If you find that most of the statements in your work experience section begin with either ‘Responsible for’ or ‘Assisted’, then it’s time to get a wee bit creative. Swap out these weak and overused terms for stronger action verbs that paint a more colourful picture of your skills and experience. For example, instead of using ‘assisted’ or ‘helped’, try ‘facilitated’, ‘supported’ or ‘represented’. When you find yourself writing ‘managed’ for the umpteenth time, consider using ‘guided’ or ‘cultivated’ instead.
6. Quantify your work where possible
The better you are able to quantify your work, the easier it is for employers to grasp the value you could bring to their organisation. While no one expects a recent university graduate’s CV to be brimming with quantifiable achievements, it is important to provide numbers and other specifics where possible. These details provide context for the reader. For example, instead of stating that you ‘Put together press kits’, explain how you ‘Assembled press kits with product samples, fact sheets and recent press coverage for five top health and beauty clients, including E45 and Oral B’. Doesn’t that sound more impressive?
7. Share your philanthropic pursuits
Not only do employers look favorably upon candidates who are actively involved in volunteering, mentoring or other non-profit work, but these experiences can also bolster your skill set. If you don’t have much internship experience or you’ve decided to pursue a role that’s not aligned with your area of study at university, consider seeking out a skills-based volunteer opportunity. This is a great way to fill an employment gap or supplement your work history. If this is of interest, visit Reach Volunteering to be matched with causes that fit your skill set.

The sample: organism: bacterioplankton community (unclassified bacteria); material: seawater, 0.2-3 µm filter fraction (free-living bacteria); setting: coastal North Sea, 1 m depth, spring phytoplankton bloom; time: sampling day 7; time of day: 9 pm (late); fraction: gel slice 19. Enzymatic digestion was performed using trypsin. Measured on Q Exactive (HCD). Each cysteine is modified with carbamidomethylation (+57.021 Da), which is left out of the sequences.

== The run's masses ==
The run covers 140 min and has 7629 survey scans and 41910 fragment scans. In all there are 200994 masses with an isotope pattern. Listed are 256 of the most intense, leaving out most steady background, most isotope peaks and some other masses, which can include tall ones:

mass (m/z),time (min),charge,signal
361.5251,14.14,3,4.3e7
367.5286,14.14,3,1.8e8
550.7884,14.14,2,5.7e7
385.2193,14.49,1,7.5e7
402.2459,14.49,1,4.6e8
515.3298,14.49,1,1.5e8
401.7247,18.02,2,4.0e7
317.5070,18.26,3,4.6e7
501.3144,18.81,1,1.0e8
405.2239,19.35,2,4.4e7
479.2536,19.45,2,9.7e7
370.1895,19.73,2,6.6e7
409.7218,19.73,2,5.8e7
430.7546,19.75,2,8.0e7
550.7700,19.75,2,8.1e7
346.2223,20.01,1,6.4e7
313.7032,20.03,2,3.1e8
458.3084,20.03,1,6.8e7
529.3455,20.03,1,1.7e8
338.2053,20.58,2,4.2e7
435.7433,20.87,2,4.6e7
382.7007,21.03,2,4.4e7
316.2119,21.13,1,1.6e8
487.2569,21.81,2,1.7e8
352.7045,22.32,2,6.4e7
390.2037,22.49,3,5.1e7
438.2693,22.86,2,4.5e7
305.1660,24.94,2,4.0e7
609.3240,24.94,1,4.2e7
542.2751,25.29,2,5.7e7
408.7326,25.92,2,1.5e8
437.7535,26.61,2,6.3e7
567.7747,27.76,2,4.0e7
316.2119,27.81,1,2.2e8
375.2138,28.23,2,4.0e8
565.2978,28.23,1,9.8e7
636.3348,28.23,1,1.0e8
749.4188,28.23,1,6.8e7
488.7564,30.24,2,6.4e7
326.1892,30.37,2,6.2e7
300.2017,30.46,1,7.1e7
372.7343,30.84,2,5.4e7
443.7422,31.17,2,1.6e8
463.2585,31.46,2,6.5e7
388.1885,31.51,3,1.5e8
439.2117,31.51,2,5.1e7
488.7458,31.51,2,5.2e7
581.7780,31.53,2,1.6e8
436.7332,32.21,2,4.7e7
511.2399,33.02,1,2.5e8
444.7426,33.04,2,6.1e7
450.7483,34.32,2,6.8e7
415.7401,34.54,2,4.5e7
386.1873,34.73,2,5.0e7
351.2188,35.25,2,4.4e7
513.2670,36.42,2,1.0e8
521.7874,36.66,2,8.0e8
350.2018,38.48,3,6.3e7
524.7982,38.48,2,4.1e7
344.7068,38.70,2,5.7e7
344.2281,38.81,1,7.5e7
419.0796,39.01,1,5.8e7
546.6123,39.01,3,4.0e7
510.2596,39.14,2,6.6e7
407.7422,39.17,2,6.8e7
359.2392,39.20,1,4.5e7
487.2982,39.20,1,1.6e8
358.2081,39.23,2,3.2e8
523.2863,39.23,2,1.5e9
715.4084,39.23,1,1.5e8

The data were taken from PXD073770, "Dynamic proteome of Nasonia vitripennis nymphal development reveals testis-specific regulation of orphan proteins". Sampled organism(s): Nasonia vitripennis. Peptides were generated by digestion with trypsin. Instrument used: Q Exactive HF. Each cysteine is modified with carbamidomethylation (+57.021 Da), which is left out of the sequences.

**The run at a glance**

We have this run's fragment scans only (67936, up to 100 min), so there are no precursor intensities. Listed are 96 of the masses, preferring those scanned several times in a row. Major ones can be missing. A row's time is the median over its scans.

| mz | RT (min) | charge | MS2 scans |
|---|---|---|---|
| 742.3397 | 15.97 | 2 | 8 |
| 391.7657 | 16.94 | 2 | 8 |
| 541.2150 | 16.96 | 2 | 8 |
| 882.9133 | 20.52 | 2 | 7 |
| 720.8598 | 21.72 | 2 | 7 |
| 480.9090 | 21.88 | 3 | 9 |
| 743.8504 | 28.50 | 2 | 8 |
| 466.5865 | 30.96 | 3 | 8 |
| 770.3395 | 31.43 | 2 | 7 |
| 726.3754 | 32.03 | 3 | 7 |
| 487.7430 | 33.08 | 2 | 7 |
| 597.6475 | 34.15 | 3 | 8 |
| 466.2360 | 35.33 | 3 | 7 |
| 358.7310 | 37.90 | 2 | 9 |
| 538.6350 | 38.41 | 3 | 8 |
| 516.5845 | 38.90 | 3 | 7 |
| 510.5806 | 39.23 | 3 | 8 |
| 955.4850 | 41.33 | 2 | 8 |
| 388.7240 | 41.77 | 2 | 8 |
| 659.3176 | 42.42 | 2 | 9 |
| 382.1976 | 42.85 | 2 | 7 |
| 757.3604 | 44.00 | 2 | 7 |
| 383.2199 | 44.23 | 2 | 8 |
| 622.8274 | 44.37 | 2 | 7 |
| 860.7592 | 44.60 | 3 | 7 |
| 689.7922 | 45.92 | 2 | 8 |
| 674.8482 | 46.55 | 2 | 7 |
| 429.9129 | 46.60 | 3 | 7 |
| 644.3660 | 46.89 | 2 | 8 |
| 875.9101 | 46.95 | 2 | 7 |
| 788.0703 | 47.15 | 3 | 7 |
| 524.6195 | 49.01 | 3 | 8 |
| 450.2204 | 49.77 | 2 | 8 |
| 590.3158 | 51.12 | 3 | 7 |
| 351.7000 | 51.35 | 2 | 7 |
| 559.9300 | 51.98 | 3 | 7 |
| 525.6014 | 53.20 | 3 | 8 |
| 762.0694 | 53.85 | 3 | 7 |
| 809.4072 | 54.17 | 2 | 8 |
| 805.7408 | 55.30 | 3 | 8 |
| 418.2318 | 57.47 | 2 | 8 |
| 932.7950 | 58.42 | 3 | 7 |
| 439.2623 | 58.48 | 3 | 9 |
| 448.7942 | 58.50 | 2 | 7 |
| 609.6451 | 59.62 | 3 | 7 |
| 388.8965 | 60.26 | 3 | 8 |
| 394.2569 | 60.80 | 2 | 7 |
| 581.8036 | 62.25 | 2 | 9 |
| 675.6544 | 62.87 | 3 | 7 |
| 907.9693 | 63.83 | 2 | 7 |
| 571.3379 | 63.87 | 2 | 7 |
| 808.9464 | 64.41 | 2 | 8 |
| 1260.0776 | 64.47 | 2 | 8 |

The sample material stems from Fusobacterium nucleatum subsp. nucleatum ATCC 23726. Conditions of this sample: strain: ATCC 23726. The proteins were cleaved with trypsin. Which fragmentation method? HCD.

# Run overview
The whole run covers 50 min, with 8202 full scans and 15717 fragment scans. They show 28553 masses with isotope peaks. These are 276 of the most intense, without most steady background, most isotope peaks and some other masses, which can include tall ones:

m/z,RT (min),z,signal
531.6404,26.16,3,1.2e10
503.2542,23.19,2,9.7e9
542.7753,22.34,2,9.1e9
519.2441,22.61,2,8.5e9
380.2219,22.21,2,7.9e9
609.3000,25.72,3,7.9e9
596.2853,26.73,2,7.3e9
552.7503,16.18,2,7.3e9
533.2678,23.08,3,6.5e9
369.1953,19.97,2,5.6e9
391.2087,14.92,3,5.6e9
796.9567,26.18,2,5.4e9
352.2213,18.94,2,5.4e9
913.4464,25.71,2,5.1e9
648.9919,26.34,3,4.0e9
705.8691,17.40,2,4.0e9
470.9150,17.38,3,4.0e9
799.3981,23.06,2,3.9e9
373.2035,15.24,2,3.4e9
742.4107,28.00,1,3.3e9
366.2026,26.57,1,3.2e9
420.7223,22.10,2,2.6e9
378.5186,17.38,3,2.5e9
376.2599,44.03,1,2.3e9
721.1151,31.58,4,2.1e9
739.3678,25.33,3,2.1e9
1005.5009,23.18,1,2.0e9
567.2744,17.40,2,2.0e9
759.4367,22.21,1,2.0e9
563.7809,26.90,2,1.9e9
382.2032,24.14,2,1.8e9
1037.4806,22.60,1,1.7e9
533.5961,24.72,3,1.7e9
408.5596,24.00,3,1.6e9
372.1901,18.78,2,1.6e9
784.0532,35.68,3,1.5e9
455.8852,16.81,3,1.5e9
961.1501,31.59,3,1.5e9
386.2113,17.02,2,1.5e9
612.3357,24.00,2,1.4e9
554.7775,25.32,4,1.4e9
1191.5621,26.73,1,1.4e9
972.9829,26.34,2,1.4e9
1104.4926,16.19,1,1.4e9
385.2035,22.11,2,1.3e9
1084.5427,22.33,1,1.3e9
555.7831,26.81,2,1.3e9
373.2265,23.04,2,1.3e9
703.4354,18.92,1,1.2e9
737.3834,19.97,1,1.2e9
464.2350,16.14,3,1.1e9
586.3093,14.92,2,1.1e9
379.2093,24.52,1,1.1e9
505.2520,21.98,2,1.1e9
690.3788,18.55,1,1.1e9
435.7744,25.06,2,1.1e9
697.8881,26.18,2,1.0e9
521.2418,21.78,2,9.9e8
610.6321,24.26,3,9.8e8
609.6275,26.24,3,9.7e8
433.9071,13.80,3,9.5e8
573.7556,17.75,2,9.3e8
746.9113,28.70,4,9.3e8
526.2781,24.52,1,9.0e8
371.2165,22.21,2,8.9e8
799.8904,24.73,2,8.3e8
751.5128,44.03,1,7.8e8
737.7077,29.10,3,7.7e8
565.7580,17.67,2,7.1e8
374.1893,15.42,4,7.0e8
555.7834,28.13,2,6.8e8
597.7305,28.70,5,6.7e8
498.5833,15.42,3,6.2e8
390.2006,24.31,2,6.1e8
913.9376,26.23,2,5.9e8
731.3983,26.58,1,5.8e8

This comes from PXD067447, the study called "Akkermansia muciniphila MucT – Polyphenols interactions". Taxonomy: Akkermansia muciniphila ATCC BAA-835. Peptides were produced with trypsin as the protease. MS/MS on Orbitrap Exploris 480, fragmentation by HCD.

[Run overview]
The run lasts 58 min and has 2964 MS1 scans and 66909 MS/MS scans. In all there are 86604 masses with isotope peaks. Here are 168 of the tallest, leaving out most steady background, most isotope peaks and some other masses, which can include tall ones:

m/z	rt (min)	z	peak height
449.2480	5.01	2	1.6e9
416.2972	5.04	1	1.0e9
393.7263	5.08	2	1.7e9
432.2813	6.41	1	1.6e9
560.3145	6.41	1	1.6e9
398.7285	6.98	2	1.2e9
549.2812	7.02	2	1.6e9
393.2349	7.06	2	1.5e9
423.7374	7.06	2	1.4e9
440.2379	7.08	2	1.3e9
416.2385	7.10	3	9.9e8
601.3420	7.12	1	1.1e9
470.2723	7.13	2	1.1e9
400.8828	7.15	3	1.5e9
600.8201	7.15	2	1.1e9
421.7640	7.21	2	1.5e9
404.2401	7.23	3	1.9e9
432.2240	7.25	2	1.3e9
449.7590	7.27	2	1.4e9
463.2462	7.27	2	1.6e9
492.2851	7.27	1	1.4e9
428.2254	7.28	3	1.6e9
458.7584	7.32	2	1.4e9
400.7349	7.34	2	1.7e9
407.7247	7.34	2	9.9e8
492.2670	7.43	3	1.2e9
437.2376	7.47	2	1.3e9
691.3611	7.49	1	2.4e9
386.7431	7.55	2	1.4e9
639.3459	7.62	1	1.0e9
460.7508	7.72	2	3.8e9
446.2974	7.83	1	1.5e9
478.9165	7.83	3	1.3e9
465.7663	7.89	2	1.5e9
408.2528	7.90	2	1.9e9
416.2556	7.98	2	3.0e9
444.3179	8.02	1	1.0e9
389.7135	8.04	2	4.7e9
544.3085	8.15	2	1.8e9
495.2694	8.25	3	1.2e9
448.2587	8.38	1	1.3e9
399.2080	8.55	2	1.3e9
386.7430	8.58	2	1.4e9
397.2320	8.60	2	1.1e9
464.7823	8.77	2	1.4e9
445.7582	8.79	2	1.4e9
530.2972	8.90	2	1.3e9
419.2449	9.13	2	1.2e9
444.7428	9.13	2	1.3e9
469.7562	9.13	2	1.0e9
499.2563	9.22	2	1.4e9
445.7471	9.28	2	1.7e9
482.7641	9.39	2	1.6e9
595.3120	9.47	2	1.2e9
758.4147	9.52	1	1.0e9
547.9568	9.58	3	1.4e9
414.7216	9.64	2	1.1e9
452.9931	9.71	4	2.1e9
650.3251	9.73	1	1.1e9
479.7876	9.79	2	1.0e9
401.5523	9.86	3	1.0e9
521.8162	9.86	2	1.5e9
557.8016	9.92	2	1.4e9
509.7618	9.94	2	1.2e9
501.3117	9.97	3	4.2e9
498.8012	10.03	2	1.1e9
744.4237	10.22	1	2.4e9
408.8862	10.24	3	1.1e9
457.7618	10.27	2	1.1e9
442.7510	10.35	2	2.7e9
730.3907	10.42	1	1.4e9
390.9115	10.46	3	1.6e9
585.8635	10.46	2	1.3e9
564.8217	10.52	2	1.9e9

8. List your technical abilities
Make a list of all the tools and systems that you are comfortable using in the workplace and that are relevant to your current job search. This list should include anything from social media tools like Hootsuite and Buffer to programming languages like Java and Python.
After reviewing the job vacancies that interest you and speaking with professionals who currently work in your desired field, you may realize that it is necessary for you to increase your proficiency in a certain skill or tool in order to improve your employability. If this is the case, take a look at sites such as edX or Coursera for free or low-cost online courses, or browse YouTube for instructional videos.
9. Make note of interesting hobbies
While there is some debate as to whether hobbies belong on a modern-day CV, recent graduates have a bit more leeway in this area. If you do choose to include a list of hobbies on your CV:
9. Add your Skills
Add as many relevant skills as possible. However remember that you will be assessed by the employers as part of their interview process, therefore give yourself an honest review and points for each skill. Here is a handy guide when grading yourself:
0% – 20%: You have just started learning the skill
20% – 30%: You know the skill and are using it
30% – 50%: You are using the skill on a daily basis as it is part of your work
50% – 70%: You can teach this skill to others
70% – 90%: You are a professional in this skill
90%+: You are the subject matter, expert